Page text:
The PPA bears many of the hallmarks of the SPP. According to the Mexican Action Network on Free Trade, the PPA is “based on two similar components to the SPP: on one hand an economic, mercantile and financial agenda covered by the term ‘prosperity’, and on the other a ‘security’ agenda of enhancing military and police powers to combat terrorism, narcotraffic, illegal migration, etc.” The PPA, like the SPP, is little more than an attempt to justify economic deregulation and to promote an escalation of militarism in the region (i.e. the return of the mothballed U.S. IV fleet to Latin American waters).
Now, in the run-up to the Trinidad and Tobago summit, it is time for the Obama administration to announce the cancellation of the SPP along with its hemispheric extension, the PPA. Fortunately, early this year Obama declared that “starting my first year in office, I will convene annual meetings with Mr. Calderon and the prime minister of Canada. Unlike similar summits under President Bush, these will be conducted with a level of transparency that represents the close ties among our three countries. We will seek the active and open involvement of citizens, labor, the private sector and non-governmental organizations in setting the agenda and making progress.” The challenge to respond to this aspiration will be a test of what is to come in the Trinidad and Tobago Summit.
Obama Should Give the Bush FTAA ‘Plan B’ a Quick Burial
The Bush administration is making a last-ditch attempt to repackage “free trade” through the PPA, employing the now-familiar rhetoric that “this initiative will provide a forum where leaders can work to ensure that the benefits of trade are broadly shared. It will deepen the connections among regional markets.” However, Bush still conveniently ignores the evidence that past attempts at opening up markets has actually led to regional disintegration, and provoked an increase in inequality and poverty in the region.
The PPA is a highly divisive strategy designed to defeat the process of Latin American integration. Bush said about the PPA that “this initiative is open to all countries, as participants or observers, in the Western Hemisphere that share our commitment to democracy, open markets and free trade.” Equating open markets and free trade to democracy is a worn-out formula, and it is easy to guess whose yardsticks for defining democracy will be used. But beyond this simplification, the gravity of the PPA is its intention to guarantee a bloc of loyal and submissive Latin American governments that can be used against regional integration processes like UNASUR. Twelve South American countries, including the economic giants of the region, have signed on to UNASUR, while a string of Pacific Rim countries, excluding Ecuador and Nicaragua, have been corralled by the US and led into the neo-liberal PPA pen.
Other actors throwing their support behind the PPA are the World Bank and the IDB. Despite the financial crisis of epic proportions in the United States that has spread throughout the world and not spared Latin America — with Mexico one of the hardest hit — the World Bank and the IDB say we need more of the same in terms of economic policy. These institutions have hailed the PPA as “a timely effort to defend Latin America’s hard-earned economic gains in the face of global financial instability (given that) trade has been a powerful tool for growth in this region, which has often relied on exports to recover from past crises.” The President of the World Bank, Robert Zoellick, has said that “I welcome this initiative because trade can play an important role in overcoming poverty. With the Doha global trade negotiations stalled, it is more important than ever that countries press on with trade liberalization.” And the IDB President, Luis Alberto Moreno, has said that “this is not the time to recoil from trade liberalization but to deepen our economic integration. The ratification of the free trade agreements between the United States, Colombia and Panama would be an important step in the right direction.”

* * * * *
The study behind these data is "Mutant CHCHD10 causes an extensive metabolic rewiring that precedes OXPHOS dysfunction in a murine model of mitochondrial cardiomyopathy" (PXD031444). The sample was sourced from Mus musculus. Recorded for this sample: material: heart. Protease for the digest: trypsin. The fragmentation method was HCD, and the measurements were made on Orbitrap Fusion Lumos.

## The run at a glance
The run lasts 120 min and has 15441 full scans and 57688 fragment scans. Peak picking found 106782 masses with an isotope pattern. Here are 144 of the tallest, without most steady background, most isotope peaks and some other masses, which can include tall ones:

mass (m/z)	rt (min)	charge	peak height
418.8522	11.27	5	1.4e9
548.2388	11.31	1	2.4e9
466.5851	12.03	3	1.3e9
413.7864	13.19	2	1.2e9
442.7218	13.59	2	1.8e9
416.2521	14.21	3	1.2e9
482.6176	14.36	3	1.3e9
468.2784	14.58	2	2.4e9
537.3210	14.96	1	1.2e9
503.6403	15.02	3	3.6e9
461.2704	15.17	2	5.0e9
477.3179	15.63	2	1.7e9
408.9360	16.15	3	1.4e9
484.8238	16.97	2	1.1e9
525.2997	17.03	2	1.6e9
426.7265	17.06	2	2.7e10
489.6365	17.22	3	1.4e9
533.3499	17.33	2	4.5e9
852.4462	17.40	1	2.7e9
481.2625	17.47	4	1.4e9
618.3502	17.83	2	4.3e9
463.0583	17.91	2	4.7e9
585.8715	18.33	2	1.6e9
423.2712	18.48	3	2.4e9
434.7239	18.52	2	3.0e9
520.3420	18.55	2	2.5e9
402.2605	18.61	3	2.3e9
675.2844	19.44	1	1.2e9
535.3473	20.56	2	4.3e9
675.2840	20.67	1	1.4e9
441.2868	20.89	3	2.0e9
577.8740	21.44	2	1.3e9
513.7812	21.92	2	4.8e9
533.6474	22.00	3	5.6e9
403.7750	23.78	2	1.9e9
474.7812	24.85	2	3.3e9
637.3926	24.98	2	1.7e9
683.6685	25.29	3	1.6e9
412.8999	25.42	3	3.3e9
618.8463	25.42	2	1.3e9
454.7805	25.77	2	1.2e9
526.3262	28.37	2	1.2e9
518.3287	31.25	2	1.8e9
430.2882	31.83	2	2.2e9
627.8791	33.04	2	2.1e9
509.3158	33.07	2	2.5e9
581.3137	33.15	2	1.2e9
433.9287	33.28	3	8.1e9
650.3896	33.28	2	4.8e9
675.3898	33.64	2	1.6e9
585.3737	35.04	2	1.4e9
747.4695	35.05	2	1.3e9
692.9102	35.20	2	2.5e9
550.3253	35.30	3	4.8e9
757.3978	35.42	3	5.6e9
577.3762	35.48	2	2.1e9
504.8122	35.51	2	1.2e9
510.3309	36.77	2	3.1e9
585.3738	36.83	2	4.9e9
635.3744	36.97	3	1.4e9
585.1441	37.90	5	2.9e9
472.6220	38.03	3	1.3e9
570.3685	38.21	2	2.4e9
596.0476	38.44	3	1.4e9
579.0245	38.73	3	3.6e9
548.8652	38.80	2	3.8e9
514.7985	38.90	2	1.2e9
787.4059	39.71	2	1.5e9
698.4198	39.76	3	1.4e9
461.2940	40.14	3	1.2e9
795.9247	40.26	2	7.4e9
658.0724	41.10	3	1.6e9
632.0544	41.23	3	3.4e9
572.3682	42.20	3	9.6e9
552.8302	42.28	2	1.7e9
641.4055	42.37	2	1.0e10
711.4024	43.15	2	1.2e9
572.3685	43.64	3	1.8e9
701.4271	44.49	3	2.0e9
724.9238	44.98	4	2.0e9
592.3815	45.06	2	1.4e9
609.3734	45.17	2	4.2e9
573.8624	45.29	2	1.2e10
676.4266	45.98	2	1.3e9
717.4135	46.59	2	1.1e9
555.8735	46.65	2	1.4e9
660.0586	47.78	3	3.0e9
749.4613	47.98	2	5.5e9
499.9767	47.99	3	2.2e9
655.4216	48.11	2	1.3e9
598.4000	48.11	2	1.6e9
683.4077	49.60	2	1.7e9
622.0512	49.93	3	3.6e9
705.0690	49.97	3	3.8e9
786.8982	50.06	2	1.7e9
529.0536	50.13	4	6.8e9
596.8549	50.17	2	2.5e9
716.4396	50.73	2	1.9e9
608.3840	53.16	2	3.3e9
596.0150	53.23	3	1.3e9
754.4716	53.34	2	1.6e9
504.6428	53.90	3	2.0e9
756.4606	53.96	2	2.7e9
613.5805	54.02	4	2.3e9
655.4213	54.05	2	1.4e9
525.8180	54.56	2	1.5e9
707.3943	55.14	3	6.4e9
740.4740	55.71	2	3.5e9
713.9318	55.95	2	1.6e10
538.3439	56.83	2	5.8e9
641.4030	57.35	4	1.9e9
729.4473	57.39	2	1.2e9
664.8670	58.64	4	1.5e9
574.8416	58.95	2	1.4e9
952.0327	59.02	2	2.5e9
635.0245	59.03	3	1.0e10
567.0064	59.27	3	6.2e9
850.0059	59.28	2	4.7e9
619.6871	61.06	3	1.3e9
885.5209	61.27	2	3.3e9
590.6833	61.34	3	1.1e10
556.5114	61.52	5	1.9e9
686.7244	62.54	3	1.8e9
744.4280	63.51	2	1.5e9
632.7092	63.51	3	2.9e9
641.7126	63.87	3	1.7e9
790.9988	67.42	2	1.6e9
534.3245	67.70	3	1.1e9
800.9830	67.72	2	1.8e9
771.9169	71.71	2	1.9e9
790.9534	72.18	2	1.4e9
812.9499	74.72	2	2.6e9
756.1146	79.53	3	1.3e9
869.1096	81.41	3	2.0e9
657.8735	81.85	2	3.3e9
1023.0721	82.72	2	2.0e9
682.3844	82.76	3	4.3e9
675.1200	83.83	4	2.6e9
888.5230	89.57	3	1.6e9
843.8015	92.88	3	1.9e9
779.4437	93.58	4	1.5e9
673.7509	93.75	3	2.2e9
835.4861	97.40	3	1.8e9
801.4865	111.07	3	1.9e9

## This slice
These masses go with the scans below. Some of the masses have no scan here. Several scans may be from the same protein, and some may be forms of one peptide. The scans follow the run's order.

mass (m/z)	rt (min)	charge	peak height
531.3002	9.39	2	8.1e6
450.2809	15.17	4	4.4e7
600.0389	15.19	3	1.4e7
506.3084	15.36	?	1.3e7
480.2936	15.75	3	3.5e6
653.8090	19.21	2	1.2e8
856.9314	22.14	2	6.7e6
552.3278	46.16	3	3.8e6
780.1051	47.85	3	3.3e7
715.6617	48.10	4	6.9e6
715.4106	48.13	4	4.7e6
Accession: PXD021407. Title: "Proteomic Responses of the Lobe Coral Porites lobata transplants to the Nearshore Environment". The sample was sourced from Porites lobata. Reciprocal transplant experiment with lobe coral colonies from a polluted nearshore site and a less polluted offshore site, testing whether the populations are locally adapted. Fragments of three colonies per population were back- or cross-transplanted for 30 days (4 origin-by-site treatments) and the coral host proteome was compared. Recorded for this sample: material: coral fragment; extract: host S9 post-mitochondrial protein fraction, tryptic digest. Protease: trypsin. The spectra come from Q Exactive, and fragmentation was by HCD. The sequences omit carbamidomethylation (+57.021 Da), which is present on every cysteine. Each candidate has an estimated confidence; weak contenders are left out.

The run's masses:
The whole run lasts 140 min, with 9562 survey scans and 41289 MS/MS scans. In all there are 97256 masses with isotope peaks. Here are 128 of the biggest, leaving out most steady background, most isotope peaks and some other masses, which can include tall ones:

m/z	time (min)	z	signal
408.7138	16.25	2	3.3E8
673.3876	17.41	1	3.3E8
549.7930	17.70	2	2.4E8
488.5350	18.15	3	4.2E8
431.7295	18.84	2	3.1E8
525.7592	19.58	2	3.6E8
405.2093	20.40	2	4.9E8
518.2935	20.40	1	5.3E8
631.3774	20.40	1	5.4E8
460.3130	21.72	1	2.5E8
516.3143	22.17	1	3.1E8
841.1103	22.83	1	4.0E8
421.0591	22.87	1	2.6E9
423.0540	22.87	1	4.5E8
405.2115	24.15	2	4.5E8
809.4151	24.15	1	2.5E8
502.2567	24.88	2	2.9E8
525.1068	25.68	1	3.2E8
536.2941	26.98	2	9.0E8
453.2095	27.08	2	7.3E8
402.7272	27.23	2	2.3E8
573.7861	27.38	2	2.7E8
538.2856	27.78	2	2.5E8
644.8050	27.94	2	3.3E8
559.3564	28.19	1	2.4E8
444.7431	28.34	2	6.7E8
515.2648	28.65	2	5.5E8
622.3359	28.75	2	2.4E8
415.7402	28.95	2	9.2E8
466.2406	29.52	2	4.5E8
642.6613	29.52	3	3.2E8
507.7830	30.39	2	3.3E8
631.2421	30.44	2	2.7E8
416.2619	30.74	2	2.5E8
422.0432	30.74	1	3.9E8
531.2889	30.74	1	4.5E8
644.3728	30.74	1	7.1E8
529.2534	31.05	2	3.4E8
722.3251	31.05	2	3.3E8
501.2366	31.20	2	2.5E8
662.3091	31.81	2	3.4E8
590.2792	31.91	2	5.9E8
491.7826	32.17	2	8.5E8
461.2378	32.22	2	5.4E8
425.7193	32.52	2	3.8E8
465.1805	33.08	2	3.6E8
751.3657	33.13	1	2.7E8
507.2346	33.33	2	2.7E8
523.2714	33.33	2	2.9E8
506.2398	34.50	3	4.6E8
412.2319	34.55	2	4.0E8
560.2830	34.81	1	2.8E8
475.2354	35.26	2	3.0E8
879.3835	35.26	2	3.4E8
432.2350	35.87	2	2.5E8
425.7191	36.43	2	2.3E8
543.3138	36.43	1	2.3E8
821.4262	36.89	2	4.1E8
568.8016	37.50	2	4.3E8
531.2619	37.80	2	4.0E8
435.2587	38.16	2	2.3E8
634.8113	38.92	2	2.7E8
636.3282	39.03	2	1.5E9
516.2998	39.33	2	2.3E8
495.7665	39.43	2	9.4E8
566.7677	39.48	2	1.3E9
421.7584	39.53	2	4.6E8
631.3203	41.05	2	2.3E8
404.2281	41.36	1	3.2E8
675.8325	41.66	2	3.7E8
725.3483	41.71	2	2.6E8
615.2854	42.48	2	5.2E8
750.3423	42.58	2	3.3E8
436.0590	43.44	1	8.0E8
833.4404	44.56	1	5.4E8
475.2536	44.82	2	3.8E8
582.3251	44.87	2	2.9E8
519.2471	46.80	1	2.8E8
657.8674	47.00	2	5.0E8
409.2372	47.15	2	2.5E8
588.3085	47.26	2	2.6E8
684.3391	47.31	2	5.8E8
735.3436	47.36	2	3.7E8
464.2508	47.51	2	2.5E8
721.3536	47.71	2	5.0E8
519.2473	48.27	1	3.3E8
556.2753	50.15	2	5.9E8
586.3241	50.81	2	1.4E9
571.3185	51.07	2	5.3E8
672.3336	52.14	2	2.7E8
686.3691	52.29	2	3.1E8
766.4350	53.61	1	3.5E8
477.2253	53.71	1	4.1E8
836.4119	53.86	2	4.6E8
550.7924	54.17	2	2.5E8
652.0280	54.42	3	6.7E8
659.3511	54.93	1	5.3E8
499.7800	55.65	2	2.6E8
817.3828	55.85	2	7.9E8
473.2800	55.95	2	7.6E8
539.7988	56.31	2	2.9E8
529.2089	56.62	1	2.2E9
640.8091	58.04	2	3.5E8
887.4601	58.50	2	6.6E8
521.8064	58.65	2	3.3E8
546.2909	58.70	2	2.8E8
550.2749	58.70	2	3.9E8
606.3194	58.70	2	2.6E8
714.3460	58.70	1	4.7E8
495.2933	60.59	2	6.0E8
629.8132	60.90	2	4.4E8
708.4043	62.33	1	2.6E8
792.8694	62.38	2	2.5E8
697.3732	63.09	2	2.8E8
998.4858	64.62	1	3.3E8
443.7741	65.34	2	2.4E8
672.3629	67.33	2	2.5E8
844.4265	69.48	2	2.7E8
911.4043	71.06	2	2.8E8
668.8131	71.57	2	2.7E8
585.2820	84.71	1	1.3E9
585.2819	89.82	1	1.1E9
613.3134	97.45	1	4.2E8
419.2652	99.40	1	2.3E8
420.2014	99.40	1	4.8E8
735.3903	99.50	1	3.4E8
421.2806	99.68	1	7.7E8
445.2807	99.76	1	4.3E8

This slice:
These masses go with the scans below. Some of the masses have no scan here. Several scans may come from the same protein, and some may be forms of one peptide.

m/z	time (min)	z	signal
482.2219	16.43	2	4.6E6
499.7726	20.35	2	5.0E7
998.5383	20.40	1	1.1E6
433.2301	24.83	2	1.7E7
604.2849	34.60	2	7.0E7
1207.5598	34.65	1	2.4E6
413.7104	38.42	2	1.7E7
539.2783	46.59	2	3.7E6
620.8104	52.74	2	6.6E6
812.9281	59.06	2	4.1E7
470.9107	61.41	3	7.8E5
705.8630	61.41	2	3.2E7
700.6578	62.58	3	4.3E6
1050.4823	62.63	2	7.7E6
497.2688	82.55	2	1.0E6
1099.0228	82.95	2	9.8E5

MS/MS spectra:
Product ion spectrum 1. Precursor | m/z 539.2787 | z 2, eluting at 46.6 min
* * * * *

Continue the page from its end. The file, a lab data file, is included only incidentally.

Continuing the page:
‘Yes We Can’ — Change for the Americas Coming from Below
Hemispheric resistance to the first attempt by the U.S. to force the Free Trade Area of the Americas (FTAA) on every nation on this continent led to its eventual defeat at the IV Summit of the Americas, held in Argentina in 2005. The organizers of the April 2009 V Summit of the Americas had hoped to focus on a social agenda of providing a decent living for all those who call the “Americas” their home. The emergence of the PPA, or Bush’s Plan B for the FTAA, represents a threat to the urgent need of having all nations in the hemisphere focus on tackling the disparities that make the region the most unequeal in the world.
According to Obama, “what’s good for the people of the Americas is good for the United States.” Among the specific proposals Obama has made (political freedom and democracy; freedom from fear and security; freedom from want and opportunity) in the “New Partnership for the Americas” document, he says that “it’s time for a new alliance of the Americas” that leaves behind “eight years of failed policies” and “top down reforms”, and puts forward instead an “agenda that advances democracy, security, and opportunity from the bottom up”. For Obama to make good on his vision for a new “partnership” in the Americas, the divisive Bush PPA initiative must be laid to rest well before the April V Summit of the Americas gets underway.
The 2009 IV Peoples’ Summit in Trinidad and Tobago
On April 17-19, 2009, the IV Peoples Summit will be taking place in Port of Spain, Trinidad (while heads of state are simultaneously meeting at the V Summit of the Americas).The message of a “change agenda” for the hemisphere will be brought to the island nation by social movements coming from all points in between Alaska and Tierra del Fuego. A key focus for discussions during the People’s Summit will be the economic meltdown hitting the capitalist system, and the opening that this provides for the implementation of a peoples’ agenda promoting sustainable development, social justice, equity, and peaceful coexistence.
In conjunction with the Hemispheric Social Alliance, social movements present in Trinidad and Tobago will be providing a “change agenda” that, in large measure, will likely be echoed by representatives from many of the newly elected governments in Latin America and the Caribbean. The V Summit of the Americas will be an ideal setting for Obama to signal a new respectful and consultative role for the US in the Americas as well. Will Obama avail himself of the opportunity to take this courageous step forward? Ojalá!